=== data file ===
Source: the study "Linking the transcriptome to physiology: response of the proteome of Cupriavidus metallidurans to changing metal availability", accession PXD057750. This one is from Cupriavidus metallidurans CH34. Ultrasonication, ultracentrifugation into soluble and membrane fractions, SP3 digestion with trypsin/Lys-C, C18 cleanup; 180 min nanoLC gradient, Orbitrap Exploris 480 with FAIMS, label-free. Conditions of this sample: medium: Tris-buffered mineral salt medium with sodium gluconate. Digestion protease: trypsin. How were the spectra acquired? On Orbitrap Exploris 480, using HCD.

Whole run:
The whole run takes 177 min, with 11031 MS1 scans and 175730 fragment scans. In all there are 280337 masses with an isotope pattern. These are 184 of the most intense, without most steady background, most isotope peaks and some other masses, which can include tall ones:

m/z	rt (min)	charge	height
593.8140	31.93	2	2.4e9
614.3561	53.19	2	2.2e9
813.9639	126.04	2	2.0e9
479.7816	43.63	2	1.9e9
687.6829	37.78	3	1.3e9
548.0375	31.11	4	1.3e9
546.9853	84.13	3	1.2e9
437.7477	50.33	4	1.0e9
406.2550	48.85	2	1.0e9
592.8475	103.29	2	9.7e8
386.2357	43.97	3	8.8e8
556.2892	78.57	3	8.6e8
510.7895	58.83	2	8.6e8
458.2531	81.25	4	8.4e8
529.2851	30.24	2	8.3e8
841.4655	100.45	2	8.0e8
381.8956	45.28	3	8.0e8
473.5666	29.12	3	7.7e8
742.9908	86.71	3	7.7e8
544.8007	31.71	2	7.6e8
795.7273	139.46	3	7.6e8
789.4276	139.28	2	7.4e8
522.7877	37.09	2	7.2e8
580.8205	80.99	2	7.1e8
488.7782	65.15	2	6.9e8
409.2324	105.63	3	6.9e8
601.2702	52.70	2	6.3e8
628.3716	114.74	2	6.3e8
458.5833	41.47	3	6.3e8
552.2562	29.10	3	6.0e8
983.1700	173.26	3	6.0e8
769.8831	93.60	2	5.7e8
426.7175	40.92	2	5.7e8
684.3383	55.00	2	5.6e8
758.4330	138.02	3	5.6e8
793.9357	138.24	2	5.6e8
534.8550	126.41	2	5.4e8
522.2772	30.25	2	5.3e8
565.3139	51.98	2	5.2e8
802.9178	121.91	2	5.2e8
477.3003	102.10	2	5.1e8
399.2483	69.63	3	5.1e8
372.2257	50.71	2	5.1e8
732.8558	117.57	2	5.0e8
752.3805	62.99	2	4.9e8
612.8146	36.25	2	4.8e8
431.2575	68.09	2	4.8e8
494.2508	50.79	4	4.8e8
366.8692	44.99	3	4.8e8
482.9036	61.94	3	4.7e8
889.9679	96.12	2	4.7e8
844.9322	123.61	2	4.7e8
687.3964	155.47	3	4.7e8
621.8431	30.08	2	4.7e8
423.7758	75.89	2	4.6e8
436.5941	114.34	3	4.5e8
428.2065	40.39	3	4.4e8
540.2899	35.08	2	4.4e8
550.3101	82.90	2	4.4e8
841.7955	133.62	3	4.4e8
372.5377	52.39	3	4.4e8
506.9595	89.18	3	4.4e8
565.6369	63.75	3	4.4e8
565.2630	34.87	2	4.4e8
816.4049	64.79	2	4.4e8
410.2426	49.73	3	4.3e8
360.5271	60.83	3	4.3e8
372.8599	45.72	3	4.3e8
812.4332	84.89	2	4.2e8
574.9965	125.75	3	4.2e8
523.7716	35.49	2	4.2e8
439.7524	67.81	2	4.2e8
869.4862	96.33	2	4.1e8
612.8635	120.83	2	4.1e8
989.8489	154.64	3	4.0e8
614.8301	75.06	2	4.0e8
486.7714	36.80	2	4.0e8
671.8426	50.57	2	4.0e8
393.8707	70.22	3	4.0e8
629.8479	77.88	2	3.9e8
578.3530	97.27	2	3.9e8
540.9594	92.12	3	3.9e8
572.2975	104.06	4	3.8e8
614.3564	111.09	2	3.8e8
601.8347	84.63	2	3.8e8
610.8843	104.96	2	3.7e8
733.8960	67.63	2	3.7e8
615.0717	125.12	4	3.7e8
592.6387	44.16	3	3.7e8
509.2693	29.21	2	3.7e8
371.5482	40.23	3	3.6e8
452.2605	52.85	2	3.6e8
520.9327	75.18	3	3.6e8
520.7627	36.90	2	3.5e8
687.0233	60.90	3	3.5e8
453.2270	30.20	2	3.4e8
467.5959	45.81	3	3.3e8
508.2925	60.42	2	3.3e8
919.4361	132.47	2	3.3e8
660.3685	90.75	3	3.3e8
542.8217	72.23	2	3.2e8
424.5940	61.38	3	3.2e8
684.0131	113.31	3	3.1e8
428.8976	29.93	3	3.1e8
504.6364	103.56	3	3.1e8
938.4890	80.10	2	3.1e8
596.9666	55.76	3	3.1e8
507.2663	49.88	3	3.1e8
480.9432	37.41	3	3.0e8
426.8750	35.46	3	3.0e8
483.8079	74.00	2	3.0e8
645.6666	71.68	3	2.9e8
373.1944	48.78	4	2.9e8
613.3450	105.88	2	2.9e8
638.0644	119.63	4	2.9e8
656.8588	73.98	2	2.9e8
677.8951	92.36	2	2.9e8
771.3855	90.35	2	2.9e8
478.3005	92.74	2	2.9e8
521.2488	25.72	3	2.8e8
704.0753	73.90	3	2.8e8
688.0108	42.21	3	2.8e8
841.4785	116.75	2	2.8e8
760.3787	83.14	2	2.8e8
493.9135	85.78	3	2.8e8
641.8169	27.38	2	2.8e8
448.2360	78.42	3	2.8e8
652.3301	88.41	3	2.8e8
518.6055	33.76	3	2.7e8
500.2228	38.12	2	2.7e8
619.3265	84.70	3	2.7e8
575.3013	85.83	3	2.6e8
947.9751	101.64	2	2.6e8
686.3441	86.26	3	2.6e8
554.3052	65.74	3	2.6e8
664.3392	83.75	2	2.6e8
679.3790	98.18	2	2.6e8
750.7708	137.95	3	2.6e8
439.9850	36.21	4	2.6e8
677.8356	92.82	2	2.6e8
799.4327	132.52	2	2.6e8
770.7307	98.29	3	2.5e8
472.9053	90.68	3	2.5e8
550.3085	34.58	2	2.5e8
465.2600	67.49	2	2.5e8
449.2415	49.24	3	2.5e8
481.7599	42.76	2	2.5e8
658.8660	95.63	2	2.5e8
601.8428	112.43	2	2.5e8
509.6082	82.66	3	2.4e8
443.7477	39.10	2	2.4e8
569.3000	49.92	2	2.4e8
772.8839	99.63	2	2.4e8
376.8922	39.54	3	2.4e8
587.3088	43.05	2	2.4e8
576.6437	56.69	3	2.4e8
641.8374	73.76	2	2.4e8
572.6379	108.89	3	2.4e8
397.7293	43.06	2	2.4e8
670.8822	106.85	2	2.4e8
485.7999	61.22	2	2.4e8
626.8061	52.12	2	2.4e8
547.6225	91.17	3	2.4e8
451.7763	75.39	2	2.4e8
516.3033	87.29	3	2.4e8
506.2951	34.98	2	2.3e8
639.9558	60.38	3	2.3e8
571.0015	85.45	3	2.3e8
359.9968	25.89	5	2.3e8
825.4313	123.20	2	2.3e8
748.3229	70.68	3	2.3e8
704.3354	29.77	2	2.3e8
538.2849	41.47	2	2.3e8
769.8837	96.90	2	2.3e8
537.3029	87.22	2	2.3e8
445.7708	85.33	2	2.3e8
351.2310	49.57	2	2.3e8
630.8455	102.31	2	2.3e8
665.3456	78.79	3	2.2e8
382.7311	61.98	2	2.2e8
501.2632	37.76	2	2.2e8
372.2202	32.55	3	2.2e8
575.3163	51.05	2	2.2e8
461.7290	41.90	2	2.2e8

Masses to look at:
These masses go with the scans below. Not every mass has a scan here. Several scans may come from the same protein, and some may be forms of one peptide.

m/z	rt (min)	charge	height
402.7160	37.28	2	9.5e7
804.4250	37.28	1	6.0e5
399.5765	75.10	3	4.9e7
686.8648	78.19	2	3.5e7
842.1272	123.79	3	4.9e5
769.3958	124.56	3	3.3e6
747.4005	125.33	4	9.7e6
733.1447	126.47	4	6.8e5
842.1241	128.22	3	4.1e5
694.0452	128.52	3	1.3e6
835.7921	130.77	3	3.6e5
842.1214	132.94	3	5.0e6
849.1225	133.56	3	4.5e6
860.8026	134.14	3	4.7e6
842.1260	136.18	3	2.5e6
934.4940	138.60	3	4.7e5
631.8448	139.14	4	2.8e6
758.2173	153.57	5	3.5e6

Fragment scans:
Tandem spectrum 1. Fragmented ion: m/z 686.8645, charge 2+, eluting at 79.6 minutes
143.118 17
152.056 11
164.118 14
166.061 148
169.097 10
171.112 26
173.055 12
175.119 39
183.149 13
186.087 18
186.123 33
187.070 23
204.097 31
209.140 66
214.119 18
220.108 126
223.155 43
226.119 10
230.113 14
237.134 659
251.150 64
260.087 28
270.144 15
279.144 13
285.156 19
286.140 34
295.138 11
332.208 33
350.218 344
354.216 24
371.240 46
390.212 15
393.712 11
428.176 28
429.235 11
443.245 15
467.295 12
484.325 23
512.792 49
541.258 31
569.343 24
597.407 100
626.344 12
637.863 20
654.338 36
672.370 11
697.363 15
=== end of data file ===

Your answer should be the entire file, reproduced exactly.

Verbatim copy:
Source: the study "Linking the transcriptome to physiology: response of the proteome of Cupriavidus metallidurans to changing metal availability", accession PXD057750. This one is from Cupriavidus metallidurans CH34. Ultrasonication, ultracentrifugation into soluble and membrane fractions, SP3 digestion with trypsin/Lys-C, C18 cleanup; 180 min nanoLC gradient, Orbitrap Exploris 480 with FAIMS, label-free. Conditions of this sample: medium: Tris-buffered mineral salt medium with sodium gluconate. Digestion protease: trypsin. How were the spectra acquired? On Orbitrap Exploris 480, using HCD.

Whole run:
The whole run takes 177 min, with 11031 MS1 scans and 175730 fragment scans. In all there are 280337 masses with an isotope pattern. These are 184 of the most intense, without most steady background, most isotope peaks and some other masses, which can include tall ones:

m/z	rt (min)	charge	height
593.8140	31.93	2	2.4e9
614.3561	53.19	2	2.2e9
813.9639	126.04	2	2.0e9
479.7816	43.63	2	1.9e9
687.6829	37.78	3	1.3e9
548.0375	31.11	4	1.3e9
546.9853	84.13	3	1.2e9
437.7477	50.33	4	1.0e9
406.2550	48.85	2	1.0e9
592.8475	103.29	2	9.7e8
386.2357	43.97	3	8.8e8
556.2892	78.57	3	8.6e8
510.7895	58.83	2	8.6e8
458.2531	81.25	4	8.4e8
529.2851	30.24	2	8.3e8
841.4655	100.45	2	8.0e8
381.8956	45.28	3	8.0e8
473.5666	29.12	3	7.7e8
742.9908	86.71	3	7.7e8
544.8007	31.71	2	7.6e8
795.7273	139.46	3	7.6e8
789.4276	139.28	2	7.4e8
522.7877	37.09	2	7.2e8
580.8205	80.99	2	7.1e8
488.7782	65.15	2	6.9e8
409.2324	105.63	3	6.9e8
601.2702	52.70	2	6.3e8
628.3716	114.74	2	6.3e8
458.5833	41.47	3	6.3e8
552.2562	29.10	3	6.0e8
983.1700	173.26	3	6.0e8
769.8831	93.60	2	5.7e8
426.7175	40.92	2	5.7e8
684.3383	55.00	2	5.6e8
758.4330	138.02	3	5.6e8
793.9357	138.24	2	5.6e8
534.8550	126.41	2	5.4e8
522.2772	30.25	2	5.3e8
565.3139	51.98	2	5.2e8
802.9178	121.91	2	5.2e8
477.3003	102.10	2	5.1e8
399.2483	69.63	3	5.1e8
372.2257	50.71	2	5.1e8
732.8558	117.57	2	5.0e8
752.3805	62.99	2	4.9e8
612.8146	36.25	2	4.8e8
431.2575	68.09	2	4.8e8
494.2508	50.79	4	4.8e8
366.8692	44.99	3	4.8e8
482.9036	61.94	3	4.7e8
889.9679	96.12	2	4.7e8
844.9322	123.61	2	4.7e8
687.3964	155.47	3	4.7e8
621.8431	30.08	2	4.7e8
423.7758	75.89	2	4.6e8
436.5941	114.34	3	4.5e8
428.2065	40.39	3	4.4e8
540.2899	35.08	2	4.4e8
550.3101	82.90	2	4.4e8
841.7955	133.62	3	4.4e8
372.5377	52.39	3	4.4e8
506.9595	89.18	3	4.4e8
565.6369	63.75	3	4.4e8
565.2630	34.87	2	4.4e8
816.4049	64.79	2	4.4e8
410.2426	49.73	3	4.3e8
360.5271	60.83	3	4.3e8
372.8599	45.72	3	4.3e8
812.4332	84.89	2	4.2e8
574.9965	125.75	3	4.2e8
523.7716	35.49	2	4.2e8
439.7524	67.81	2	4.2e8
869.4862	96.33	2	4.1e8
612.8635	120.83	2	4.1e8
989.8489	154.64	3	4.0e8
614.8301	75.06	2	4.0e8
486.7714	36.80	2	4.0e8
671.8426	50.57	2	4.0e8
393.8707	70.22	3	4.0e8
629.8479	77.88	2	3.9e8
578.3530	97.27	2	3.9e8
540.9594	92.12	3	3.9e8
572.2975	104.06	4	3.8e8
614.3564	111.09	2	3.8e8
601.8347	84.63	2	3.8e8
610.8843	104.96	2	3.7e8
733.8960	67.63	2	3.7e8
615.0717	125.12	4	3.7e8
592.6387	44.16	3	3.7e8
509.2693	29.21	2	3.7e8
371.5482	40.23	3	3.6e8
452.2605	52.85	2	3.6e8
520.9327	75.18	3	3.6e8
520.7627	36.90	2	3.5e8
687.0233	60.90	3	3.5e8
453.2270	30.20	2	3.4e8
467.5959	45.81	3	3.3e8
508.2925	60.42	2	3.3e8
919.4361	132.47	2	3.3e8
660.3685	90.75	3	3.3e8
542.8217	72.23	2	3.2e8
424.5940	61.38	3	3.2e8
684.0131	113.31	3	3.1e8
428.8976	29.93	3	3.1e8
504.6364	103.56	3	3.1e8
938.4890	80.10	2	3.1e8
596.9666	55.76	3	3.1e8
507.2663	49.88	3	3.1e8
480.9432	37.41	3	3.0e8
426.8750	35.46	3	3.0e8
483.8079	74.00	2	3.0e8
645.6666	71.68	3	2.9e8
373.1944	48.78	4	2.9e8
613.3450	105.88	2	2.9e8
638.0644	119.63	4	2.9e8
656.8588	73.98	2	2.9e8
677.8951	92.36	2	2.9e8
771.3855	90.35	2	2.9e8
478.3005	92.74	2	2.9e8
521.2488	25.72	3	2.8e8
704.0753	73.90	3	2.8e8
688.0108	42.21	3	2.8e8
841.4785	116.75	2	2.8e8
760.3787	83.14	2	2.8e8
493.9135	85.78	3	2.8e8
641.8169	27.38	2	2.8e8
448.2360	78.42	3	2.8e8
652.3301	88.41	3	2.8e8
518.6055	33.76	3	2.7e8
500.2228	38.12	2	2.7e8
619.3265	84.70	3	2.7e8
575.3013	85.83	3	2.6e8
947.9751	101.64	2	2.6e8
686.3441	86.26	3	2.6e8
554.3052	65.74	3	2.6e8
664.3392	83.75	2	2.6e8
679.3790	98.18	2	2.6e8
750.7708	137.95	3	2.6e8
439.9850	36.21	4	2.6e8
677.8356	92.82	2	2.6e8
799.4327	132.52	2	2.6e8
770.7307	98.29	3	2.5e8
472.9053	90.68	3	2.5e8
550.3085	34.58	2	2.5e8
465.2600	67.49	2	2.5e8
449.2415	49.24	3	2.5e8
481.7599	42.76	2	2.5e8
658.8660	95.63	2	2.5e8
601.8428	112.43	2	2.5e8
509.6082	82.66	3	2.4e8
443.7477	39.10	2	2.4e8
569.3000	49.92	2	2.4e8
772.8839	99.63	2	2.4e8
376.8922	39.54	3	2.4e8
587.3088	43.05	2	2.4e8
576.6437	56.69	3	2.4e8
641.8374	73.76	2	2.4e8
572.6379	108.89	3	2.4e8
397.7293	43.06	2	2.4e8
670.8822	106.85	2	2.4e8
485.7999	61.22	2	2.4e8
626.8061	52.12	2	2.4e8
547.6225	91.17	3	2.4e8
451.7763	75.39	2	2.4e8
516.3033	87.29	3	2.4e8
506.2951	34.98	2	2.3e8
639.9558	60.38	3	2.3e8
571.0015	85.45	3	2.3e8
359.9968	25.89	5	2.3e8
825.4313	123.20	2	2.3e8
748.3229	70.68	3	2.3e8
704.3354	29.77	2	2.3e8
538.2849	41.47	2	2.3e8
769.8837	96.90	2	2.3e8
537.3029	87.22	2	2.3e8
445.7708	85.33	2	2.3e8
351.2310	49.57	2	2.3e8
630.8455	102.31	2	2.3e8
665.3456	78.79	3	2.2e8
382.7311	61.98	2	2.2e8
501.2632	37.76	2	2.2e8
372.2202	32.55	3	2.2e8
575.3163	51.05	2	2.2e8
461.7290	41.90	2	2.2e8

Masses to look at:
These masses go with the scans below. Not every mass has a scan here. Several scans may come from the same protein, and some may be forms of one peptide.

m/z	rt (min)	charge	height
402.7160	37.28	2	9.5e7
804.4250	37.28	1	6.0e5
399.5765	75.10	3	4.9e7
686.8648	78.19	2	3.5e7
842.1272	123.79	3	4.9e5
769.3958	124.56	3	3.3e6
747.4005	125.33	4	9.7e6
733.1447	126.47	4	6.8e5
842.1241	128.22	3	4.1e5
694.0452	128.52	3	1.3e6
835.7921	130.77	3	3.6e5
842.1214	132.94	3	5.0e6
849.1225	133.56	3	4.5e6
860.8026	134.14	3	4.7e6
842.1260	136.18	3	2.5e6
934.4940	138.60	3	4.7e5
631.8448	139.14	4	2.8e6
758.2173	153.57	5	3.5e6

Fragment scans:
Tandem spectrum 1. Fragmented ion: m/z 686.8645, charge 2+, eluting at 79.6 minutes
143.118 17
152.056 11
164.118 14
166.061 148
169.097 10
171.112 26
173.055 12
175.119 39
183.149 13
186.087 18
186.123 33
187.070 23
204.097 31
209.140 66
214.119 18
220.108 126
223.155 43
226.119 10
230.113 14
237.134 659
251.150 64
260.087 28
270.144 15
279.144 13
285.156 19
286.140 34
295.138 11
332.208 33
350.218 344
354.216 24
371.240 46
390.212 15
393.712 11
428.176 28
429.235 11
443.245 15
467.295 12
484.325 23
512.792 49
541.258 31
569.343 24
597.407 100
626.344 12
637.863 20
654.338 36
672.370 11
697.363 15